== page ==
Our Man In Canada
January 16th, 2006

Classics – A Heritage Not Lost
By Chris Chin, Jonquiere Quebec

It's finally stopped snowing, the (artificial) Christmas tree is packed away, there's no more turkey in the 'fridge, finally some time to sit back and tie some flies. I always start the "tying season" with the same fly. Maybe because it's so simple, maybe because it's one of the only flies I use.

Whatever the reason, while I'm going through the motions, I often have the same reflection on things.

Funny how each generation thinks that their "new" trend is totally unique to humanity.

Take music for example, folks always think that some new tune or composition is wonderfully fresh and completely revolutionary. Sorry, (in my honest opinion) all music is "simply" a re-mix 'n match of a relatively few fundamental passages.

I used to sit in for some groups (1st or 2nd trombone) and would often have to sight read right out of the gate on opening night. Not really a problem as I'm more a technician than a creative type. The same thing happened a while back when I was looking for the trout dry fly for my home waters.

I'd been fishing the river for several years and was looking for a nice, easy to tie, easy to fish, dry. Traditional dries on the Ste-Marguerite for sea run brookies are giant dries. Bombers, Birds, bugs. Anything smaller than a #10 is considered too small. Anglers here use these 'cause you don't need to change flies when you switch from salmon to trout, and they do produce some pretty spectacular results.

Skated, skittered, popped or swung, for generations, these B-52 sized flies have adorned the vests of many a fly fisher over here.

Since I like to sit back and observe quite a lot, I noticed that when folks fished these flies, they would get quite a few refusals or just down right flush the pool. I knew I'd like to find a more subtle offering.

I also knew I'd probably never invent a fly that had never been tied before, so I hunted around in the library for a recipe fitting my needs. All I was looking for was a brown hackle (that's all I have in decent dry hackles), a simple body and no tail. I found the Red Tag.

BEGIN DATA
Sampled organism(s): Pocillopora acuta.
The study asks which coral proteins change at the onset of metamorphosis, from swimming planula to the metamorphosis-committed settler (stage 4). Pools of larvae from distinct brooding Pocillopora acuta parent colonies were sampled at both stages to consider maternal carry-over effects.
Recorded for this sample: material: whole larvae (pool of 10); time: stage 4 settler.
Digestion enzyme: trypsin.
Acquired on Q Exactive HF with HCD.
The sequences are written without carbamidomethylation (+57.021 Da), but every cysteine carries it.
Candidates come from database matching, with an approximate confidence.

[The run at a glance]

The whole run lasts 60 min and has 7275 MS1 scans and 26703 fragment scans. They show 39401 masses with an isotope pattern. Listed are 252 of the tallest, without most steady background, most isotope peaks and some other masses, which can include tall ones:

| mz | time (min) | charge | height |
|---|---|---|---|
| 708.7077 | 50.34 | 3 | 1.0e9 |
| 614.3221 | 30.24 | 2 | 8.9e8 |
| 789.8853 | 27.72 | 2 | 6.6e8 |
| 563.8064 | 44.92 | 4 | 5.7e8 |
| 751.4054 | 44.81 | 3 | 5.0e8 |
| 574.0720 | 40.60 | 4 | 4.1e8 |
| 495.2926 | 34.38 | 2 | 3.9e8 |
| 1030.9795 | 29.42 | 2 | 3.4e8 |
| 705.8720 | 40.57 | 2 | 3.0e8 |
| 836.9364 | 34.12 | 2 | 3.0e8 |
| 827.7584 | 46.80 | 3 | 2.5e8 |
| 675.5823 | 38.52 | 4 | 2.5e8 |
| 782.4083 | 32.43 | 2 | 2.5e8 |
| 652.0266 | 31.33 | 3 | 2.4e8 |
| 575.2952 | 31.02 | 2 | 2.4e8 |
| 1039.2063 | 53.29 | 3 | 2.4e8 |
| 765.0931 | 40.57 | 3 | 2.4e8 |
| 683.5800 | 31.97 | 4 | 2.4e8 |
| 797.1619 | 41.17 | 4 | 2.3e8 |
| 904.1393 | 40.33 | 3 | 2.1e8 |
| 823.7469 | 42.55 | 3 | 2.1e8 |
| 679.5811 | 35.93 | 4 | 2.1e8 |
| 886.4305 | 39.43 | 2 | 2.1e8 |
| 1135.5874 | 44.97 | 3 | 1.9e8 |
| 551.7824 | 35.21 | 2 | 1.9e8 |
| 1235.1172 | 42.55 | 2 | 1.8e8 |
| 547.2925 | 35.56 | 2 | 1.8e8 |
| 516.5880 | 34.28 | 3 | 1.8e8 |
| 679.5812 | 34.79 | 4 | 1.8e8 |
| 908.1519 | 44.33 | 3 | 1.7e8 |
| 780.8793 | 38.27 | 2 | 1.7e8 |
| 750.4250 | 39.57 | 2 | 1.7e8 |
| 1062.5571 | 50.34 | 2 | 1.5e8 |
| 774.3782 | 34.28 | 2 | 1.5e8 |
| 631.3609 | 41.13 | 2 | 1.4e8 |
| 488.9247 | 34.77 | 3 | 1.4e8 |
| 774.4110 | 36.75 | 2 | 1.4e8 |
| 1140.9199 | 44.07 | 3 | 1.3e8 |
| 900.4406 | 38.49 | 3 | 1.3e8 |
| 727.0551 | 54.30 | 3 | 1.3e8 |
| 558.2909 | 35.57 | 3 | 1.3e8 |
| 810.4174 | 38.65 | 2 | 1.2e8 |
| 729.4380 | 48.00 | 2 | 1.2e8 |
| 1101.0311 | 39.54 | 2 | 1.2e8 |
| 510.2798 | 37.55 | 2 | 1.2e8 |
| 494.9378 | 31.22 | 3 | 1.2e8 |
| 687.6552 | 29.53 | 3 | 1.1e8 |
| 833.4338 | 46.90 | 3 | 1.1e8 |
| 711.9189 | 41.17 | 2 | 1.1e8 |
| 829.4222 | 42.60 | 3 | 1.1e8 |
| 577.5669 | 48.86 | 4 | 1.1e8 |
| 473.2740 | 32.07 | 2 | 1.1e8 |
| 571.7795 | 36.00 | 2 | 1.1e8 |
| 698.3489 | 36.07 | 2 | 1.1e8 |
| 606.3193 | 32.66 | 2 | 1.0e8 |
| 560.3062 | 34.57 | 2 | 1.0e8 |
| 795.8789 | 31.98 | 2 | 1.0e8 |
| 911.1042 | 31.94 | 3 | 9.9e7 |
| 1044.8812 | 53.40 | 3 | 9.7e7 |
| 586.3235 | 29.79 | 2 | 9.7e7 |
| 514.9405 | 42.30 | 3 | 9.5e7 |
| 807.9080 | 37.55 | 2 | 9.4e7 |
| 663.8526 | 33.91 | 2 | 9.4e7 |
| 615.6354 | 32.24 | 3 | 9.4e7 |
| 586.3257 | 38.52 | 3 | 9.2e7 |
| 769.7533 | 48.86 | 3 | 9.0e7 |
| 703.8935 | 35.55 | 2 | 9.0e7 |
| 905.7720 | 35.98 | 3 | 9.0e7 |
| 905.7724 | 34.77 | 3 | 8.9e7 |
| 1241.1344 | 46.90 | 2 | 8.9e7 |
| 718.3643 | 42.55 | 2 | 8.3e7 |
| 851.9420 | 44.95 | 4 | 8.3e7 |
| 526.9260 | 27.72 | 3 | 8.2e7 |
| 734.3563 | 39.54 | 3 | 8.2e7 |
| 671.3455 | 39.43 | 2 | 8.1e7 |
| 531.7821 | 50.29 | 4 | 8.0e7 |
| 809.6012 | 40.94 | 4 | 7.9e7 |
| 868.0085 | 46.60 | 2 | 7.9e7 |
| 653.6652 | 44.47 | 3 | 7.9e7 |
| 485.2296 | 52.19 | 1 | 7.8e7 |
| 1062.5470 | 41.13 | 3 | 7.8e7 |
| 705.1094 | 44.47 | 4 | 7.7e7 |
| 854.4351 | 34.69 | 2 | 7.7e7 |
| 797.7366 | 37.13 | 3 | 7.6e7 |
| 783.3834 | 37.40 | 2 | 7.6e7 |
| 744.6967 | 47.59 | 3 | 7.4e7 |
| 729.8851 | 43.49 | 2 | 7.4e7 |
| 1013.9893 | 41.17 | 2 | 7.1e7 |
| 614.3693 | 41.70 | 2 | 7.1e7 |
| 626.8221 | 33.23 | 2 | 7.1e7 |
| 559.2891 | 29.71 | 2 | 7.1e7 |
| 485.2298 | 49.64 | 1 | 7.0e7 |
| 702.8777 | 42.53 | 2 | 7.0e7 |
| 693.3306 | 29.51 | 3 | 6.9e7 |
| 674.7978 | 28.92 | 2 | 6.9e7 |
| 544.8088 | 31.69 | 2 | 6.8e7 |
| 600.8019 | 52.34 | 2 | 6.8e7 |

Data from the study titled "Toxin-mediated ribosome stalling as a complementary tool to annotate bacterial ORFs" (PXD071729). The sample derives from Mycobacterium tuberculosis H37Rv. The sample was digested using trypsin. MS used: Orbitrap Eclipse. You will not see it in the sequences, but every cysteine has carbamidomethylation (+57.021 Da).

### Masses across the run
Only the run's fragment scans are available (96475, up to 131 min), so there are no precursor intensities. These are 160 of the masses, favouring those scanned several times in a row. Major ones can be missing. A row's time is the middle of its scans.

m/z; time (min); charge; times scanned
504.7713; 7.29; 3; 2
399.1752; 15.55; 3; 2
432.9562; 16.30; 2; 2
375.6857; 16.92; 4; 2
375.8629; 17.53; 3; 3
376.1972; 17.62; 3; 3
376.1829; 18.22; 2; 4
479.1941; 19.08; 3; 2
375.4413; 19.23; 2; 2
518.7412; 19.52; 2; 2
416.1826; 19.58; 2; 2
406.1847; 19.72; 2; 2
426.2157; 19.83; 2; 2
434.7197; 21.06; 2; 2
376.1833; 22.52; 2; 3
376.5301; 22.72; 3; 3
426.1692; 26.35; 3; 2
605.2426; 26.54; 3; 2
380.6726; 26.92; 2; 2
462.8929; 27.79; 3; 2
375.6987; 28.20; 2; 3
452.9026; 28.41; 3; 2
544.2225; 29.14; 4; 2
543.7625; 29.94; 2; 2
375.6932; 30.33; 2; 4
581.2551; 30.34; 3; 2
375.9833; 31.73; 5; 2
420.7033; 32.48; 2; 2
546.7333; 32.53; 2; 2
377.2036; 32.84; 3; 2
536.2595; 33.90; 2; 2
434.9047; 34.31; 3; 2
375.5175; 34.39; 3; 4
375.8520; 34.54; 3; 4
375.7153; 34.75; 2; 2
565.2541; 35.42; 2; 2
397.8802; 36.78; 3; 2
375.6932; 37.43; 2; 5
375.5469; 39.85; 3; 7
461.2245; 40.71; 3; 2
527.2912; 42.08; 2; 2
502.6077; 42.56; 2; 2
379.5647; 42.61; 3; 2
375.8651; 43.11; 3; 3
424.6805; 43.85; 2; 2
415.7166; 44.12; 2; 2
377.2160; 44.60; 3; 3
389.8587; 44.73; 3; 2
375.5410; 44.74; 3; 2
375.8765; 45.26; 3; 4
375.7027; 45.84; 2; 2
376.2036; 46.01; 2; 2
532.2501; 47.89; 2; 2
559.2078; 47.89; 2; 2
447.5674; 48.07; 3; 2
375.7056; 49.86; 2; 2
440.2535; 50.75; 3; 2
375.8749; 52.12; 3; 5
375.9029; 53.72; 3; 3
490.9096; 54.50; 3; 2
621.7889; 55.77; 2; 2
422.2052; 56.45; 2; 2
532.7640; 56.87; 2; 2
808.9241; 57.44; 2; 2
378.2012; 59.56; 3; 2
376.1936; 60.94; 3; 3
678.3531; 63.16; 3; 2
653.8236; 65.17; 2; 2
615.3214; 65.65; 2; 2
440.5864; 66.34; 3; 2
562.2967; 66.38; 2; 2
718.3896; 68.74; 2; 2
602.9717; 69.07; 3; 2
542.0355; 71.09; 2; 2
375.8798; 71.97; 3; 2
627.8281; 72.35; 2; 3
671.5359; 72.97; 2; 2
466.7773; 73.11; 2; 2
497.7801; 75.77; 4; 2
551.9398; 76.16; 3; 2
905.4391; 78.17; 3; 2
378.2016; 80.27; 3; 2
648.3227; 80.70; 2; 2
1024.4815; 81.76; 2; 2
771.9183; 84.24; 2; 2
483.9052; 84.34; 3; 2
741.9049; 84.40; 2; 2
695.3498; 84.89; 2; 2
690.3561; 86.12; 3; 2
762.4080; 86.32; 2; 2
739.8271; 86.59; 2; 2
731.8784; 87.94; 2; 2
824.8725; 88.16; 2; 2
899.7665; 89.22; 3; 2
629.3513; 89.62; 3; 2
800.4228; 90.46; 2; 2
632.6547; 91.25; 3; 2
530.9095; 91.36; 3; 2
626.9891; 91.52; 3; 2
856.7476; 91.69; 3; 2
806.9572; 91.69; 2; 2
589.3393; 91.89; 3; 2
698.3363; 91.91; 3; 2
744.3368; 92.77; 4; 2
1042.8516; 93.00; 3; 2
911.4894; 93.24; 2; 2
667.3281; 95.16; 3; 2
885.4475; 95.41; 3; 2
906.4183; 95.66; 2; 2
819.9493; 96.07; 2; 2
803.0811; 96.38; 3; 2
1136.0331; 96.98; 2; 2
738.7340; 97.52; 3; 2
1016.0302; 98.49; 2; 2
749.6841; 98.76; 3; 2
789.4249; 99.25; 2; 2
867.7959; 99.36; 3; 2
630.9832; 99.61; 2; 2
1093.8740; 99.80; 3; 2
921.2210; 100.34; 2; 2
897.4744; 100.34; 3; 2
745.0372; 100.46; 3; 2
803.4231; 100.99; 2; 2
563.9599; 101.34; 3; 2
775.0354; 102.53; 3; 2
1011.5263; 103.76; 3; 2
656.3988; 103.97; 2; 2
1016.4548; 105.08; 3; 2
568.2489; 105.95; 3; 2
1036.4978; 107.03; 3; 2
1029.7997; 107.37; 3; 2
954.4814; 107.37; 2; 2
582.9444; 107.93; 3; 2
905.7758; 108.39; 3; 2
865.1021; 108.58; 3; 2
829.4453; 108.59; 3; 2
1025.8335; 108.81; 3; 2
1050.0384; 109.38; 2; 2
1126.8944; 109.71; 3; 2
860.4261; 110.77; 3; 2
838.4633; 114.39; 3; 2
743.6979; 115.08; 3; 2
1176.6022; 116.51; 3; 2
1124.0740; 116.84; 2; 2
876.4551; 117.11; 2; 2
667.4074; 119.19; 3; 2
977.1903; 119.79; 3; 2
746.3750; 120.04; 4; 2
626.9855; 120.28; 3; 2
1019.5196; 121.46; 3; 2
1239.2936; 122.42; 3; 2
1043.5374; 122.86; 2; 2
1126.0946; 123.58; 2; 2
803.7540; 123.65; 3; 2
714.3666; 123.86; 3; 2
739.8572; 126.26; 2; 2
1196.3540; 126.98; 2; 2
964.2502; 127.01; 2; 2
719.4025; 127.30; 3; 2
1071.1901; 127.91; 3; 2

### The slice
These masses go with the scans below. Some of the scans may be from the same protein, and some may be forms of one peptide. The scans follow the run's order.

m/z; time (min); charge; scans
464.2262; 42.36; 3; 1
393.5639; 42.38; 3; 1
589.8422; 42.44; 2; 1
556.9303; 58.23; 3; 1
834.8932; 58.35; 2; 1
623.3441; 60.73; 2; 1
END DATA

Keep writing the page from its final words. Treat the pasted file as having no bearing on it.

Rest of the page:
To find out a bit more about this unassuming fly, you can check out Alan Shepherd's article on it in the Old Flies section.

Mine have a bit less hackle and the body is not as full, but the rest is the same.

I can also remember the first time I tied some of these up and hit the river. A friend wanted to try the trout in the upper reaches of the river. Having recently been through a tough divorce, Martial was getting into fly fishing with gusto.

We arrived at the Warden's camp on the 5B before sun up and strung up by flashlight. I dug around in my pockets for the dry box and pulled a brand spankin' new #16 Red Tag. I had also tied up new leaders the night before and secured these to our lines, topping them off with 2-3 lb. tippets.

I set up with Martial in the deep pool and showed him how to get a looong slow dead drift through the pod of bruisers sitting out under the drop off.

"Just like on TV," the very first drifts got nice hits.


So we quickly smashed down the barbs on the flies.


After all, with trout like this, one each is enough for supper


Martial M. with his very first trout on a dry fly

Life doesn't get any better than this. A full cooler of grub, hot coffee in the percolator, sunshine and dry flies. ~ Chris

About Chris:

Chris Chin is originally from Kamloops, British Columbia. He has been fly fishing on and off ever since he was 10 years old. Chris became serious about the sport within the last 10 years.

"I'm a forest engineer by day and part time guide on the Ste-Marguerite River here in central Quebec. I've been fishing this river for about 10 years now and started guiding about 5 years ago when the local guide's association sort of stopped functioning."

Chris guides mostly for sea run brook trout and about 30% of the time for Atlantic Salmon. "I often don't even charge service fees, as I'm more interested in promoting the river than making cash. I like to get new comers to realize that salmon fishing is REALLY for anyone who cares to try it. Tradition around here makes some of the old clan see Salmon fishing as a sport for the rich. Today our shore lunches are less on the cucumber sandwich side and more toward chicken pot pie and Jack Daniel's."

Chris is 42 years old as of this writing. He is of Chinese origin although his parents were born and raised in Jamaica. He has a girlfriend, Renée. "She and her 12 year old son Vincent started fly fishing with me in October 2002."

To learn more about the Ste-Marguerite River, visit Christopher's website http://pages.videotron.com/fcch/. ~ Christopher Chin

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